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#9 of 19 Old 02-10-2010, 12:08 PM
 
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Some of our very best friends have created their family through adoption (they have four kids too, just like us). It is not a dividing factor in our friendship at all. That said, I think the issue is more about finding families with whom you share common ground than it is about adoption vs. gestation. Most of the queer families we've met--regardless of how they created their families--do not share our same "attachment parenting" philosophy. And thus we find that most of our friends are straight because we have more in common with straight families who practice AP than with queer parents who parent in a more "mainstream" way.

Our friends who have adopted are also attachment parenting and I think that trumps the fact that we formed our families in different ways, in regards to our common ground. We respect their choice (more than respect really, we're in awe of their strength and dedication--along the way they have had 5 babies/toddlers come and then go . . . total heartbreak), and they respect ours (and yes, envy us sometimes for being able to have newborn babies who we know from the start are ours forever).

But I think that simply being "queer parents" isn't necessarily enough of a common ground. If you add in extra differences re: parenting practices and family formation (e.g. adoption vs. gestation), then it can be hard to find ways to connect, regardless of the fact that everyone is queer and parenting.

I can have a nice conversation with any other parent, and probably more in-depth with any other queer parent, but when it comes time to choose who to have deeper, on-going relationships with, I'm going to be drawn towards people with whom I share more than just queerness and parenting status.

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#10 of 19 Old 02-10-2010, 01:19 PM
 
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interesting topic i think! we have 2 bio babies - one that i carried and one that dp carried. we have 2 sets of friends who are on the adoption path - one straight couple who have been waiting forever to adopt from ethiopia after domestic wasn't working out for them - and one queer couple who have just begun the process. no negativity from either of them towards us despite the fact that the straight couple are dealing with unexplained infertility and the queer couple tried 7 IUIs I think even using injectibles on the last 2. i suppose it's down to individual personalities?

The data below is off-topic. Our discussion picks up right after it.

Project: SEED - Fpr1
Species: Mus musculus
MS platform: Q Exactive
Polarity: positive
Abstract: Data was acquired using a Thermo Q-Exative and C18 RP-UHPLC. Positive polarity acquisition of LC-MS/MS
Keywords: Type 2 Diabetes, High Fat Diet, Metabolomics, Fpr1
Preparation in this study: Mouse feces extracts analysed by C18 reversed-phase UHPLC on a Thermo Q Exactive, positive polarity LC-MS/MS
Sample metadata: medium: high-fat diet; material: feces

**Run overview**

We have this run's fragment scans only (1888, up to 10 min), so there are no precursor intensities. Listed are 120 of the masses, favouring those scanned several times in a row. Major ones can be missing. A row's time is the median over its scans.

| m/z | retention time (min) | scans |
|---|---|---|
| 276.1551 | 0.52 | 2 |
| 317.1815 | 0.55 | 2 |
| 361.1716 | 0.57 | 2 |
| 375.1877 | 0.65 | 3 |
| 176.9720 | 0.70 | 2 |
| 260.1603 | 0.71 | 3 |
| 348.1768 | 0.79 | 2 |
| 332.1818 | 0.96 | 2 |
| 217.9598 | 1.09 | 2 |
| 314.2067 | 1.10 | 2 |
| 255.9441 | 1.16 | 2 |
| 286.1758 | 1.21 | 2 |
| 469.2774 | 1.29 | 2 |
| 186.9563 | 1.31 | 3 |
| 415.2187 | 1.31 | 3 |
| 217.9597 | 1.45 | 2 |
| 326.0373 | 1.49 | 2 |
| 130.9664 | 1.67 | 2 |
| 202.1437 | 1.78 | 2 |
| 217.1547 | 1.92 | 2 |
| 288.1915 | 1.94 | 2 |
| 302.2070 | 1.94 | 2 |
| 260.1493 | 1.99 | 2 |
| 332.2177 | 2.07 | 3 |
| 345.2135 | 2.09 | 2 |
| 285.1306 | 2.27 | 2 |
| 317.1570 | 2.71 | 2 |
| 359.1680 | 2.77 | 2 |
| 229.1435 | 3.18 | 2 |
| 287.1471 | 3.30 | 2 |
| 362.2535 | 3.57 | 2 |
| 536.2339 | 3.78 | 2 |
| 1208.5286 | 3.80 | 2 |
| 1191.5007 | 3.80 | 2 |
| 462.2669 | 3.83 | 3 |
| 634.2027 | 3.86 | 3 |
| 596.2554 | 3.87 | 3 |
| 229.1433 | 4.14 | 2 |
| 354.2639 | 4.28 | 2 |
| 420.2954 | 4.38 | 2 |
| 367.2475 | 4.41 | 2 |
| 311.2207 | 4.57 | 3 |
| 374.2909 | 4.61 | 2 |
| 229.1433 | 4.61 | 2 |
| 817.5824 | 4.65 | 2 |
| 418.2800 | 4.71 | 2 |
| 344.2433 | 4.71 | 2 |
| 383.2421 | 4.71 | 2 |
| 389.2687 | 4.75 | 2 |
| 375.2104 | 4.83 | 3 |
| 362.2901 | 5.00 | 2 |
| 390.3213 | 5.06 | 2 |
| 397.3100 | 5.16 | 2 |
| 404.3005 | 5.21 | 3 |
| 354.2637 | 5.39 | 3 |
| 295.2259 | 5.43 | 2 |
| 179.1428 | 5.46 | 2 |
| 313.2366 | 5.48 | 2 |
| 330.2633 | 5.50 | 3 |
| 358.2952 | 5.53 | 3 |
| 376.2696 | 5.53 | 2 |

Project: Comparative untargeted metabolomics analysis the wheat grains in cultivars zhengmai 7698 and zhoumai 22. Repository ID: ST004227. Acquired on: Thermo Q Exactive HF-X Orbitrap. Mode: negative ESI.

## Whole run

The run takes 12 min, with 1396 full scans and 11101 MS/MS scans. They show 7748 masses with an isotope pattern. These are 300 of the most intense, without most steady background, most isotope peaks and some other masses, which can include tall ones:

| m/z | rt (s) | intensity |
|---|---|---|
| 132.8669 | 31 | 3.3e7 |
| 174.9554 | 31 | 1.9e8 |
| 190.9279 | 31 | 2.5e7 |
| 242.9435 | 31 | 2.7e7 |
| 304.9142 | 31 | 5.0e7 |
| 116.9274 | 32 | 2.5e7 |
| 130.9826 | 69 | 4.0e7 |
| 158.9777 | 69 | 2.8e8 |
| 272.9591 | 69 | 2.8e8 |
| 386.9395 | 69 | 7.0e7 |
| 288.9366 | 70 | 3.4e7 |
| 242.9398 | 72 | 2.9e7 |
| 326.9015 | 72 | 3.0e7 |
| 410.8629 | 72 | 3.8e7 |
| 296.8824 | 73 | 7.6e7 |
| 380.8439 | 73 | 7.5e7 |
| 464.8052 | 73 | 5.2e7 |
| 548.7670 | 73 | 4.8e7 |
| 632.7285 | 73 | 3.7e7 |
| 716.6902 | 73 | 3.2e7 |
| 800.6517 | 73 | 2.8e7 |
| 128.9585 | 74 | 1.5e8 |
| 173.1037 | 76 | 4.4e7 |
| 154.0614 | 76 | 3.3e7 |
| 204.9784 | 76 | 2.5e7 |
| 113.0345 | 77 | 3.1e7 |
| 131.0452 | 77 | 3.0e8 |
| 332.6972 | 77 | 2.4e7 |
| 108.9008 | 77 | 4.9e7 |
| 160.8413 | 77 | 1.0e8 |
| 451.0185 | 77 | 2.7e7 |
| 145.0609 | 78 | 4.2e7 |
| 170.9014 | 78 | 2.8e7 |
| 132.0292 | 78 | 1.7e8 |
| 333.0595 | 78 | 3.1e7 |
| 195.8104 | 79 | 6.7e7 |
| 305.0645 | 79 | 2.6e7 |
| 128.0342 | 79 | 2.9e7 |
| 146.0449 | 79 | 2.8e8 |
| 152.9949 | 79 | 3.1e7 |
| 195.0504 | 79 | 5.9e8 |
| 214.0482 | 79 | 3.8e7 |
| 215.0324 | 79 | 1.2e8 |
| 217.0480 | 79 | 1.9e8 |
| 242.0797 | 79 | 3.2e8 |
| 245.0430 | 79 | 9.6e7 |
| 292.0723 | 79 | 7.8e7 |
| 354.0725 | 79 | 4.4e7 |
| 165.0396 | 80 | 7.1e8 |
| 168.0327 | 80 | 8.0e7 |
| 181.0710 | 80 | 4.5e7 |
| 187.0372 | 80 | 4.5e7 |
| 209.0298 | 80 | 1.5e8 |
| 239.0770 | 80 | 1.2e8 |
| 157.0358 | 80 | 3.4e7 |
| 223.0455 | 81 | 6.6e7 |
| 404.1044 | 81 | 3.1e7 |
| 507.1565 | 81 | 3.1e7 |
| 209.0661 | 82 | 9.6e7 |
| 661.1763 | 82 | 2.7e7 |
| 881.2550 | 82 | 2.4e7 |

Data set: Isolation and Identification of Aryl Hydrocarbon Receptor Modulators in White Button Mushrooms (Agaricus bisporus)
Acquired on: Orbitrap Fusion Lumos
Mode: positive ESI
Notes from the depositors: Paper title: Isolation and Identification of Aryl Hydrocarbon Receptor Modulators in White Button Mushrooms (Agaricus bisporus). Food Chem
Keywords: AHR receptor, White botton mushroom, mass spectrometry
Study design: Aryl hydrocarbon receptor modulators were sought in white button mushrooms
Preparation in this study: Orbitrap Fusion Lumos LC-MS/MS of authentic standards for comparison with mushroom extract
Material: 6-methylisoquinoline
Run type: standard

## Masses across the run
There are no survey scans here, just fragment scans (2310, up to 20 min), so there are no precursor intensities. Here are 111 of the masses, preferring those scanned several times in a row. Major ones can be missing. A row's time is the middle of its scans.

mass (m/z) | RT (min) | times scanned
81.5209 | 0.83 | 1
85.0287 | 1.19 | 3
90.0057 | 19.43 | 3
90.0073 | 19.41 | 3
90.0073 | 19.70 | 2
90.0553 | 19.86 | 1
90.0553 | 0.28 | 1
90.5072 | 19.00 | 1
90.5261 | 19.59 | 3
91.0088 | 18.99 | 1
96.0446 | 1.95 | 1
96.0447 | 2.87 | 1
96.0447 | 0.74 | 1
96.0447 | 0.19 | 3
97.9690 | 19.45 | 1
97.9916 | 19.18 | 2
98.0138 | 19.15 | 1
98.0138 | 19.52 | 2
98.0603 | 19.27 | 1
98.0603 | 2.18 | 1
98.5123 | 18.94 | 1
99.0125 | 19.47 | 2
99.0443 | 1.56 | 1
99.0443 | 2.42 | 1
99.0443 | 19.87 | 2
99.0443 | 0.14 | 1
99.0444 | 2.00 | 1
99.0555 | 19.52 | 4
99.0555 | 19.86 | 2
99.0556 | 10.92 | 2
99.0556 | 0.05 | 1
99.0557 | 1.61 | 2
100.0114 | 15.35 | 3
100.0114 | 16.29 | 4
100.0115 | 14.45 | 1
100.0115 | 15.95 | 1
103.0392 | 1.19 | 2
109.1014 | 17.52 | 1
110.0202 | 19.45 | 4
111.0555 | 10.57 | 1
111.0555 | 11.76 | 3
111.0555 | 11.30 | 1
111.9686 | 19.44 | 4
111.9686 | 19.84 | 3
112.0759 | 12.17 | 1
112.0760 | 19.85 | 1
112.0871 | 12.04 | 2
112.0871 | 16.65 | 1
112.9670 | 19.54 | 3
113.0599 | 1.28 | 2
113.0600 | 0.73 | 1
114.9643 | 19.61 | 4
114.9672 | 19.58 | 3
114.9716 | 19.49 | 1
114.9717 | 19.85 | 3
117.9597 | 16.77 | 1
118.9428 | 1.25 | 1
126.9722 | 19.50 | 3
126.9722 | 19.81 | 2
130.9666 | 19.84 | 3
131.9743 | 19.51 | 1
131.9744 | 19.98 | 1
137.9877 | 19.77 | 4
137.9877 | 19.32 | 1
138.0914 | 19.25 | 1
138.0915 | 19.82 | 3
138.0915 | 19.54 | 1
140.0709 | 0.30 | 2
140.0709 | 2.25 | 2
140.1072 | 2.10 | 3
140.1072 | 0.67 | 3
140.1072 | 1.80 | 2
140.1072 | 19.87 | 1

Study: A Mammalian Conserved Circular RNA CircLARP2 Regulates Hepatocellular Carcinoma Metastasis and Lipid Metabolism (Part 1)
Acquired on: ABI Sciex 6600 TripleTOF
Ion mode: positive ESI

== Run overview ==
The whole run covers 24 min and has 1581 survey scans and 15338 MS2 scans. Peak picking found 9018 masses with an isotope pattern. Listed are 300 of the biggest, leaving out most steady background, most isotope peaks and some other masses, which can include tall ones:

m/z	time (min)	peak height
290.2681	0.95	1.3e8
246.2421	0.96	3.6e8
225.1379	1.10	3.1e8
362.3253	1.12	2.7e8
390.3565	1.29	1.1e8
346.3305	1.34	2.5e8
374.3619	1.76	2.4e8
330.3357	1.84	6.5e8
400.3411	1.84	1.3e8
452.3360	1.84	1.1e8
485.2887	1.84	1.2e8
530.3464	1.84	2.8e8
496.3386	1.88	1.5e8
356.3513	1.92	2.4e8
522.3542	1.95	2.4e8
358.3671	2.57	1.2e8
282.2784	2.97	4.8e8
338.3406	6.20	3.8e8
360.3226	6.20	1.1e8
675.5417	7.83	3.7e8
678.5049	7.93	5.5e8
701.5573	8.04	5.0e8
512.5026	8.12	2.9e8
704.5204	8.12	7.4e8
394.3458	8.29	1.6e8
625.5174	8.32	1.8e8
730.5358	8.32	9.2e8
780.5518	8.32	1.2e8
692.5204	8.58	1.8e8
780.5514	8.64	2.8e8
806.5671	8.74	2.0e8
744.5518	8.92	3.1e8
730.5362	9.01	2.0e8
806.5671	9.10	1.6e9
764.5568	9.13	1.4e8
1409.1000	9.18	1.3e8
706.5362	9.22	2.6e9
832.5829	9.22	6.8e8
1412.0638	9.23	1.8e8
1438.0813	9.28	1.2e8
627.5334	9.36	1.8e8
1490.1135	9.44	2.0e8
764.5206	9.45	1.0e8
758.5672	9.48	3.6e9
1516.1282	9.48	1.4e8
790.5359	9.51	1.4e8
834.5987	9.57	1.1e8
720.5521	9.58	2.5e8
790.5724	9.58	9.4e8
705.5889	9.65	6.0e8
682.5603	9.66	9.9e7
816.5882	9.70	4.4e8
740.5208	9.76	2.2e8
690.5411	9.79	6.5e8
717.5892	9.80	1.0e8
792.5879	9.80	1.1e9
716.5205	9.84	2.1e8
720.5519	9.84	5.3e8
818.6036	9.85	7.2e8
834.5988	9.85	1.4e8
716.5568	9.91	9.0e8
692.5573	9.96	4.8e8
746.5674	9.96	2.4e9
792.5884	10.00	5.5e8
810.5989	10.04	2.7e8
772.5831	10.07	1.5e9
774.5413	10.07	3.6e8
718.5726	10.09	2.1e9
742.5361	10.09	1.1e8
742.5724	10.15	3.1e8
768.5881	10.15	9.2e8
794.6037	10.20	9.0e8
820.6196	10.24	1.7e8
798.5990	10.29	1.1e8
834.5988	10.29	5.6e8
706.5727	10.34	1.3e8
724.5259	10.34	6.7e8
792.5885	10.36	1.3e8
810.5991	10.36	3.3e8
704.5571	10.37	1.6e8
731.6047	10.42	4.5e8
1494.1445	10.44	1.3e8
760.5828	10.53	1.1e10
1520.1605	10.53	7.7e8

we do have one set of friends who don't have kids (or want them) and have actually stipulated in invites to events that these are ADULT ONLY and kids are NOT WELCOME. we declined but didn't make a big deal of it; however other friends of theirs did and i think they were quite surprised that this was offensive.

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#11 of 19 Old 02-10-2010, 03:02 PM
 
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I think Lex is onto something with "queer parent" not necessarily being enough to link families. Where Lex feels most connection with other AP folks, I'd say we feel most connection with families that are really conscientious about sharing parenting, and so far, that's been two straight families, one lesbian/queer/trans parent family, and one adoptive two-mom family. I could easily imagine that the experience of building an adoptive family, regardless of parental gender, might create a real desire to bond with folks with similar experience.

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Originally Posted by FtMPapa View Post
Where do people who have both birthed and adopted fit? What about those who have kids from prior straight relationships? What about the single parents? (I see a big gap there, too.)
Where I have felt a divide is one FTMPapa mentions, with single parents, particularly single bio-moms. To be clear, I know and respect many single parents, and I know we have lovely single parents and aspiring single parents here (including FTMPapa, right?), but this is definitely the division where I have to be most conscious of my own discomfort.

There really is a fundamental difference between constructing a two-mom family, and a single-mom family, and what's hard about one is definitely different than what's hard about the other.

The dismissive treatment I received from expectant or aspiring lesbian single (bio-) moms when we were expecting our first, and I was not carrying, absolutely cut me to the quick. I may have made similar slights, albeit unintended, by my very existence as a second (perhaps unnecessary?) parent in our family. So much of my initial experience of motherhood was in grappling with who I was as a non-bio-mom and what that meant for our family, and it was, understandably, something that completely separated me from the experience of single biological moms, even queer ones. I actually feel a lot of connection with adoptive parents, in the similarities around raising and loving a child outside a basis in genetic bonds, though I also know my experience in a family with bio-kids is very different (i.e. even though in some ways I guess I am an adoptive parent, we are not really an adoptive family).